Germany’s Risky Eurozone Bailout
Thursday morning, the German government headed by Angela Merkel voted in favor of a European bailout fund designed to aid Greece and by extension the entire euro financial system tentatively set at €440 billion ($600 billion).
That rivals in size the bailouts the United States passed at the urging of then-Treasury Secretary Henry Paulson in the fall of 2008 and again in February 2009, Obama’s bill. Whatever the deficiencies of those bills spurring job creation, they prevented a complete implosion of the financial system whose consequences would have made the resulting recession and market plunge look inconsequential by comparison. Yet here are the Europeans led by the Germans taking significant action to stem their crisis—admittedly after multiple missteps—and those efforts are greeted with yawns and derision.
It is a significant move in a positive direction, yet it was widely ignored in the U.S. (provincialism not being at all dead in a globalized world), lampooned by the financial press and analysts as shuffling the deck chairs on the Titanic (a cliché used so many times as to make the poor people who actually shuffled the chairs on the Titanic do a cliché roll in their cliché grave), and taken by the increasingly restive German public as an ominous sign that for all the money they’ve spent so far shoring up the euro and Greece, more is yet to come.
In fact, the financial press was nearly universal in its scorn. A Wall Street Journal editorial decried the fund as just more bad money covering up more bad loans, and said that this can only end badly for Europe and the world. Stock markets rallied on the news, then fell, then rallied, exhibiting yet another day of schizophrenia and frenetic, directionless trading. One note sent to me by a deeply learned observer at one of the major investment banks called the vote and the proposed fund “our Munich moment,” and in this case “we”—all of us, including the Germans—are Neville Chamberlain. And you know what came after that.
Sure, this could all end badly. We know that. We know it because that is all almost anyone in any public venue and anyone in politics and finance has been saying ad nauseam for months upon months. There is relentless, unremitting negativism about bad debts in Europe, and in the U.S., and about impending global recession that portends worse days ahead. We are told of the end of the European Union that is being brought on by Greek default and political ineptitude. That then is joined to Washington ineptitude, partisan fighting that will only intensify as Republicans seek to halt any new spending and Democrats seek to halt any new cuts, and both parties square off for the November elections to determine the Congress and the presidency. Throw in the faltering of the emerging world (China et al), and the euro bailout fund of $600 billion, even if it is levered up, look as flimsy as the New Orleans levees in 2005.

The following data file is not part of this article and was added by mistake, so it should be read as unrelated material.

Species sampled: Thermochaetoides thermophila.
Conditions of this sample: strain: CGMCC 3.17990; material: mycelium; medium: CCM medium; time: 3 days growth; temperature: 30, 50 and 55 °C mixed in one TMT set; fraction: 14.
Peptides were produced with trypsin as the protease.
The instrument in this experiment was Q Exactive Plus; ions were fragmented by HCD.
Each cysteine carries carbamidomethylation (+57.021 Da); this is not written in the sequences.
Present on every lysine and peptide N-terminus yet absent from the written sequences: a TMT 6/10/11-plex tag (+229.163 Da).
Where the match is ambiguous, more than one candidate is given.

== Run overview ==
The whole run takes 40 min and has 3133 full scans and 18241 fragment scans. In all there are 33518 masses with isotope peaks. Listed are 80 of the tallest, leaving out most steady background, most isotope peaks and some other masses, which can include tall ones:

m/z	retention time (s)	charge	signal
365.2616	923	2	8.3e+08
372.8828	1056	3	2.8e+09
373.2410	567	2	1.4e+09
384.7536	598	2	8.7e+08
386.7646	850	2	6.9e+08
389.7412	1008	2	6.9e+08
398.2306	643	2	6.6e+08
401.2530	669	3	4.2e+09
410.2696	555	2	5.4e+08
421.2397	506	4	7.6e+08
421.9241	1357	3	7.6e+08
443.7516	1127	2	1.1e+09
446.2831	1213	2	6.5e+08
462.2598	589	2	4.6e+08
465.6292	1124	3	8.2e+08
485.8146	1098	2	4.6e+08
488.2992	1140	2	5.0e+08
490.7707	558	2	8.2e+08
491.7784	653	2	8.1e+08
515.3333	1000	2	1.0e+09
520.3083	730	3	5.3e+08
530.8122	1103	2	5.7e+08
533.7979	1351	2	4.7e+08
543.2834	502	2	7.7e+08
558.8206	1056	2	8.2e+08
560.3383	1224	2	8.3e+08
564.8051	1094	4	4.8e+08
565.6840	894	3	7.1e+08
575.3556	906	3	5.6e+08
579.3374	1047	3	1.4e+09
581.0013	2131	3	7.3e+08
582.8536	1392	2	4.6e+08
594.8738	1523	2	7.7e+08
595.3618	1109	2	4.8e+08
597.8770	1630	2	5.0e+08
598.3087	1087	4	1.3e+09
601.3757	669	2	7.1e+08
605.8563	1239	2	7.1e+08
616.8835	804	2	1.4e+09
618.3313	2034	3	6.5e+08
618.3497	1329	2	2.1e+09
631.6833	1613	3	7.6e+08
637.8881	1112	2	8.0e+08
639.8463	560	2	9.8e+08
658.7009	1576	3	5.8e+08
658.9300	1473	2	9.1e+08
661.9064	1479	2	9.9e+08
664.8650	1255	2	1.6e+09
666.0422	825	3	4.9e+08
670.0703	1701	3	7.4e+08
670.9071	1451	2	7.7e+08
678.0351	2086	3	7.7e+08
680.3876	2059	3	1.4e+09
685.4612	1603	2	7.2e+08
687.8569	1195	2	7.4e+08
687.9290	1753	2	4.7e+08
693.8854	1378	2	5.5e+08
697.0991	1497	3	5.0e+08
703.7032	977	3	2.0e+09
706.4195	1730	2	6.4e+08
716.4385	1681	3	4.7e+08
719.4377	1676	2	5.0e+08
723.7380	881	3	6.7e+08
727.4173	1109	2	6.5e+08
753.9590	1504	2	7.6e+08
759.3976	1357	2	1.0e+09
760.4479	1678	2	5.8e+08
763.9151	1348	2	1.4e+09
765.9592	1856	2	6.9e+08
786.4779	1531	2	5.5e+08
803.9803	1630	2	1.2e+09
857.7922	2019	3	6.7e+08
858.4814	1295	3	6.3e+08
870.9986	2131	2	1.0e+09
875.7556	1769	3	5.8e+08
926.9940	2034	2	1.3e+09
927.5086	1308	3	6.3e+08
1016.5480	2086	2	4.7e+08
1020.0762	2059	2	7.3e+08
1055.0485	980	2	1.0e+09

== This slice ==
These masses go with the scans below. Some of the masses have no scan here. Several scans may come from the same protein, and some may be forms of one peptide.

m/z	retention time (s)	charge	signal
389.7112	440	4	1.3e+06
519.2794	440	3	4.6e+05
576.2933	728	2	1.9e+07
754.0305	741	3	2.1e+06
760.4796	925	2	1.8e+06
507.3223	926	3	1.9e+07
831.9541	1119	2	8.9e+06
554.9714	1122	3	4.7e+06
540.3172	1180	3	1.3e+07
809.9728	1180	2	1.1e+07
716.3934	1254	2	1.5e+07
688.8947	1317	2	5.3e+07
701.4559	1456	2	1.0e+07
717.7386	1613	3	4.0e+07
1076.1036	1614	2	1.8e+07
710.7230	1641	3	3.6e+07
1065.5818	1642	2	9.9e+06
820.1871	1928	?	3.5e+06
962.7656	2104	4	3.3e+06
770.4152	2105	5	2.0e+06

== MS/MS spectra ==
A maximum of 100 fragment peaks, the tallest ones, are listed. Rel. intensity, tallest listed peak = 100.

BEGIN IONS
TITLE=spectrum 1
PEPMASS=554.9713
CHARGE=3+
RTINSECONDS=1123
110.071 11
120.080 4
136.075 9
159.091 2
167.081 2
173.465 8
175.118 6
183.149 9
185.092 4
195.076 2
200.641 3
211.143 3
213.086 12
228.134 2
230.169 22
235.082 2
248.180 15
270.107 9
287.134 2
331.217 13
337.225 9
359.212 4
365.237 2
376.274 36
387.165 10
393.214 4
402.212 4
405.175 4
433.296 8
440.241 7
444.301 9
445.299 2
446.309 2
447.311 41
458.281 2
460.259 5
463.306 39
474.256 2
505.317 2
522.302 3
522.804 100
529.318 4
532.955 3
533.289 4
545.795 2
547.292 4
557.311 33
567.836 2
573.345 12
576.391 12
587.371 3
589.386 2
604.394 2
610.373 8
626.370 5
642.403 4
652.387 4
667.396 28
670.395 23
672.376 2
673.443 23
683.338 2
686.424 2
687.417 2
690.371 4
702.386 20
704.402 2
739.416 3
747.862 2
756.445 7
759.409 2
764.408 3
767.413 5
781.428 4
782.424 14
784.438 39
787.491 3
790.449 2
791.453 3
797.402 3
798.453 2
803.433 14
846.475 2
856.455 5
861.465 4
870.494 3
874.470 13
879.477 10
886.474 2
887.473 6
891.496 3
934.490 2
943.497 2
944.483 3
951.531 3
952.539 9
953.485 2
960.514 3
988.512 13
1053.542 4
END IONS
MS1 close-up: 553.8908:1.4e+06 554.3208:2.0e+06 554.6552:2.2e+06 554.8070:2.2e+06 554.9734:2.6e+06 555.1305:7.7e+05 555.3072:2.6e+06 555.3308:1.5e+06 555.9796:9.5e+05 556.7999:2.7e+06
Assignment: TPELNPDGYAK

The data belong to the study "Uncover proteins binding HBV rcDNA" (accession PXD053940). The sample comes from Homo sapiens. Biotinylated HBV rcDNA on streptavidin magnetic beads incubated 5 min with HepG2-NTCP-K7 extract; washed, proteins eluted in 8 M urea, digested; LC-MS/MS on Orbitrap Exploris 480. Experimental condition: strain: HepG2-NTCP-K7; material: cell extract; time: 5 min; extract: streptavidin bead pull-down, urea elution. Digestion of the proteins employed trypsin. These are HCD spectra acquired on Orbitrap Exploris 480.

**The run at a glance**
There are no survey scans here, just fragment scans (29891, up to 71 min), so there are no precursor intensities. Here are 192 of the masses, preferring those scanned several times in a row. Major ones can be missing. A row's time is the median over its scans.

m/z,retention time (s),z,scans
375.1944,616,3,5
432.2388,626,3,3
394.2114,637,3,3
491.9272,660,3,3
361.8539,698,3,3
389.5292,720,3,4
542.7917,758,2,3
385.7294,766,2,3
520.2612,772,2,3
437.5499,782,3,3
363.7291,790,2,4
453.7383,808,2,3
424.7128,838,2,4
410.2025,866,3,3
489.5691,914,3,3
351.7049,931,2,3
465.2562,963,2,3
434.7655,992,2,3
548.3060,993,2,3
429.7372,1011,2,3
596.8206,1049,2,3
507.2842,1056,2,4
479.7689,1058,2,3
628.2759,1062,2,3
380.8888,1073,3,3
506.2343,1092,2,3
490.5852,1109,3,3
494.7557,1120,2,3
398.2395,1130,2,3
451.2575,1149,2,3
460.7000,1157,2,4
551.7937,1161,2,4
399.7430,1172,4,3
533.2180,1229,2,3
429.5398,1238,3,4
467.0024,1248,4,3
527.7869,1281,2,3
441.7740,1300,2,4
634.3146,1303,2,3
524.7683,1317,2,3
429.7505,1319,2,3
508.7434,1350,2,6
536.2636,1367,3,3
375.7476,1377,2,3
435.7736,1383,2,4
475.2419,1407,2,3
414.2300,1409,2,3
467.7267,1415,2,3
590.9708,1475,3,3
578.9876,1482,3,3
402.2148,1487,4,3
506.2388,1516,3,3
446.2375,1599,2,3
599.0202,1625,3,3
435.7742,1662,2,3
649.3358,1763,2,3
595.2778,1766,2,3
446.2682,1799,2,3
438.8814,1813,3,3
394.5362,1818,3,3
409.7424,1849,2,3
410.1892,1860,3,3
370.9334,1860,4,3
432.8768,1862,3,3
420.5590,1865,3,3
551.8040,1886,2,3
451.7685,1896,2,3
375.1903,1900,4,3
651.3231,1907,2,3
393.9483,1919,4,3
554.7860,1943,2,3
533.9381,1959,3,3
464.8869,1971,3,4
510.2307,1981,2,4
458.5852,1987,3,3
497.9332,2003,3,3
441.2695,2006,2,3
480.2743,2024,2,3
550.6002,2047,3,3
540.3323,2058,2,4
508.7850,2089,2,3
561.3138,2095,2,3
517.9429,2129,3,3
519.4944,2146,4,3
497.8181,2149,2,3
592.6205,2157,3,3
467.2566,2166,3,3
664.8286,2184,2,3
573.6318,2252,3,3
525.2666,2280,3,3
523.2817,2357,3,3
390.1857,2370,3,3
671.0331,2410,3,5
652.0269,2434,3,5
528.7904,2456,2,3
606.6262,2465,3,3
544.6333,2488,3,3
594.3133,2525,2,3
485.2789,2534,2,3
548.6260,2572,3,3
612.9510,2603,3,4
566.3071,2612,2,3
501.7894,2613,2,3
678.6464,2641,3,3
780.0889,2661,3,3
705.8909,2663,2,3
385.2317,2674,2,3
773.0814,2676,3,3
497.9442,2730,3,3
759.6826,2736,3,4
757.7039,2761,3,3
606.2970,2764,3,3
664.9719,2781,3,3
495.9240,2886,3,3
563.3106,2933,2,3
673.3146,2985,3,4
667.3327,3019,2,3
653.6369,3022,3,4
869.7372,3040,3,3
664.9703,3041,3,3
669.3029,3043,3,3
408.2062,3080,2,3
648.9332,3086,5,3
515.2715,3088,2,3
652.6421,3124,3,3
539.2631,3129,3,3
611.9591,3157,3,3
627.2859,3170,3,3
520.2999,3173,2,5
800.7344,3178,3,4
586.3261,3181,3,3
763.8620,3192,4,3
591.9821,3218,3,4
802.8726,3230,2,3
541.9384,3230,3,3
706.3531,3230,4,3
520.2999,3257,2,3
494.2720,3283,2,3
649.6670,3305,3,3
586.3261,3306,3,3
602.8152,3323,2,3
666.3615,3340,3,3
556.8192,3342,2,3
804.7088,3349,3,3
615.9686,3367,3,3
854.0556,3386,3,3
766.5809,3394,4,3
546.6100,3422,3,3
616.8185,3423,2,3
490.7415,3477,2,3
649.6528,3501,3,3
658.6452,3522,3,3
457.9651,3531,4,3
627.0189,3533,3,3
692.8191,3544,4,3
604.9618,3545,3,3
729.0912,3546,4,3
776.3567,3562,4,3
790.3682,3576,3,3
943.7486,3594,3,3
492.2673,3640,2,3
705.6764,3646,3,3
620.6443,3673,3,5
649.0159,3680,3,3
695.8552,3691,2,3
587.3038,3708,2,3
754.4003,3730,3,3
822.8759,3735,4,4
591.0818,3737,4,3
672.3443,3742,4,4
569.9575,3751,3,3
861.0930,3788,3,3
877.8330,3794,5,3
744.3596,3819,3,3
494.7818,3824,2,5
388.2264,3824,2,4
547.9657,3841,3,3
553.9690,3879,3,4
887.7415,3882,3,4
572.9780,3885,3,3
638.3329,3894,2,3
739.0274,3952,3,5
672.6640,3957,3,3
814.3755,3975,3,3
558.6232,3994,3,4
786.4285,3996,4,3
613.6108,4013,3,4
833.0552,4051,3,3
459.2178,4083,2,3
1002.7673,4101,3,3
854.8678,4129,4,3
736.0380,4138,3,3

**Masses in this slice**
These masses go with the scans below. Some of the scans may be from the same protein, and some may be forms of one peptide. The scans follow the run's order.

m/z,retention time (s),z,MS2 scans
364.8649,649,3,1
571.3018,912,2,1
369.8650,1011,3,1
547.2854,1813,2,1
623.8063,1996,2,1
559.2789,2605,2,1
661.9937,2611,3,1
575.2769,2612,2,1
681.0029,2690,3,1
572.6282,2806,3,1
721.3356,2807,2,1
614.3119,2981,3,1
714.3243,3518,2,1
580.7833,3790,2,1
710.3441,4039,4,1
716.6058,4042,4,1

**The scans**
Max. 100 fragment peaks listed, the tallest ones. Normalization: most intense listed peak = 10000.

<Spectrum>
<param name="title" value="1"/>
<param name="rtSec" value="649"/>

Then again, this is real liquidity, and a genuine multigovernment fund that can act as a backstop, purchase debt, and keep the situation from spinning further out of control. Governments anywhere rarely act before a crisis, and the way they respond during one only seems coherent in retrospect. Franklin Roosevelt’s response to the Depression was an exercise in constant, messy improvisation, as Michael Hiltzik brilliantly shows in his new book The New Deal. The carping and criticism are deafening, but shouldn’t there be a time-out to acknowledge that denial is over and crisis-solving is beginning?
But it won’t work, says the chorus, and we don’t want to spend more, say German citiizens, French citizens, and the wealthier states of Northern Europe. And, say the Americans, who cares? We love Obama, hate him, love the Tea Party, loath them, and the Europeans are hapless and helpless, anyway. The European Union has formed in spite of popular opinion that resists it, and current resistance is not much different from past discomfort.
As for Americans, they need to care. What happens there will profoundly affect here, and already has contributed to trader-driven, short-term market swings that in the past two months have seen more value destroyed than created. And while Greece’s economy is not much bigger than that of Maryland, it doesn’t take a big pebble to start a financial avalanche in an interconnected system that is prone to panic.
All the more reason to laud—or at least not pile on—evidence of action. And to those who say that current plans simply ladle more debt on top of bad debt, that view misses the fact that governments are legitimately in the business of maintaining order, not in following Hayek or Milton Friedman or Adam Smith.
So what is the economically sound way to solve the issue of the Eurozone? No one knows. It is a new entity, a bold, risky experiment of monetary union with as yet insufficient political union to deal with huge differentials in governments and society. It would be as if the 50 American states shared the currency of the dollar with a Federal Reserve but no federal government in Washington capable of coming directly to the aid of any individual state. For all the wise and certain critics, there is no clear solution, because we are all just making this up as we go along.
Action in the face of that unknown is essential and inherently risky. This bailout fund is a step, not the last, and not the end of the story by any means. Merkel held her party and her coalition together to take needed, unpopular action, which is a tad more than we can say in the U.S. just now. The current European measures to stem and end their crisis aren’t enough. But they are making vital steps forward.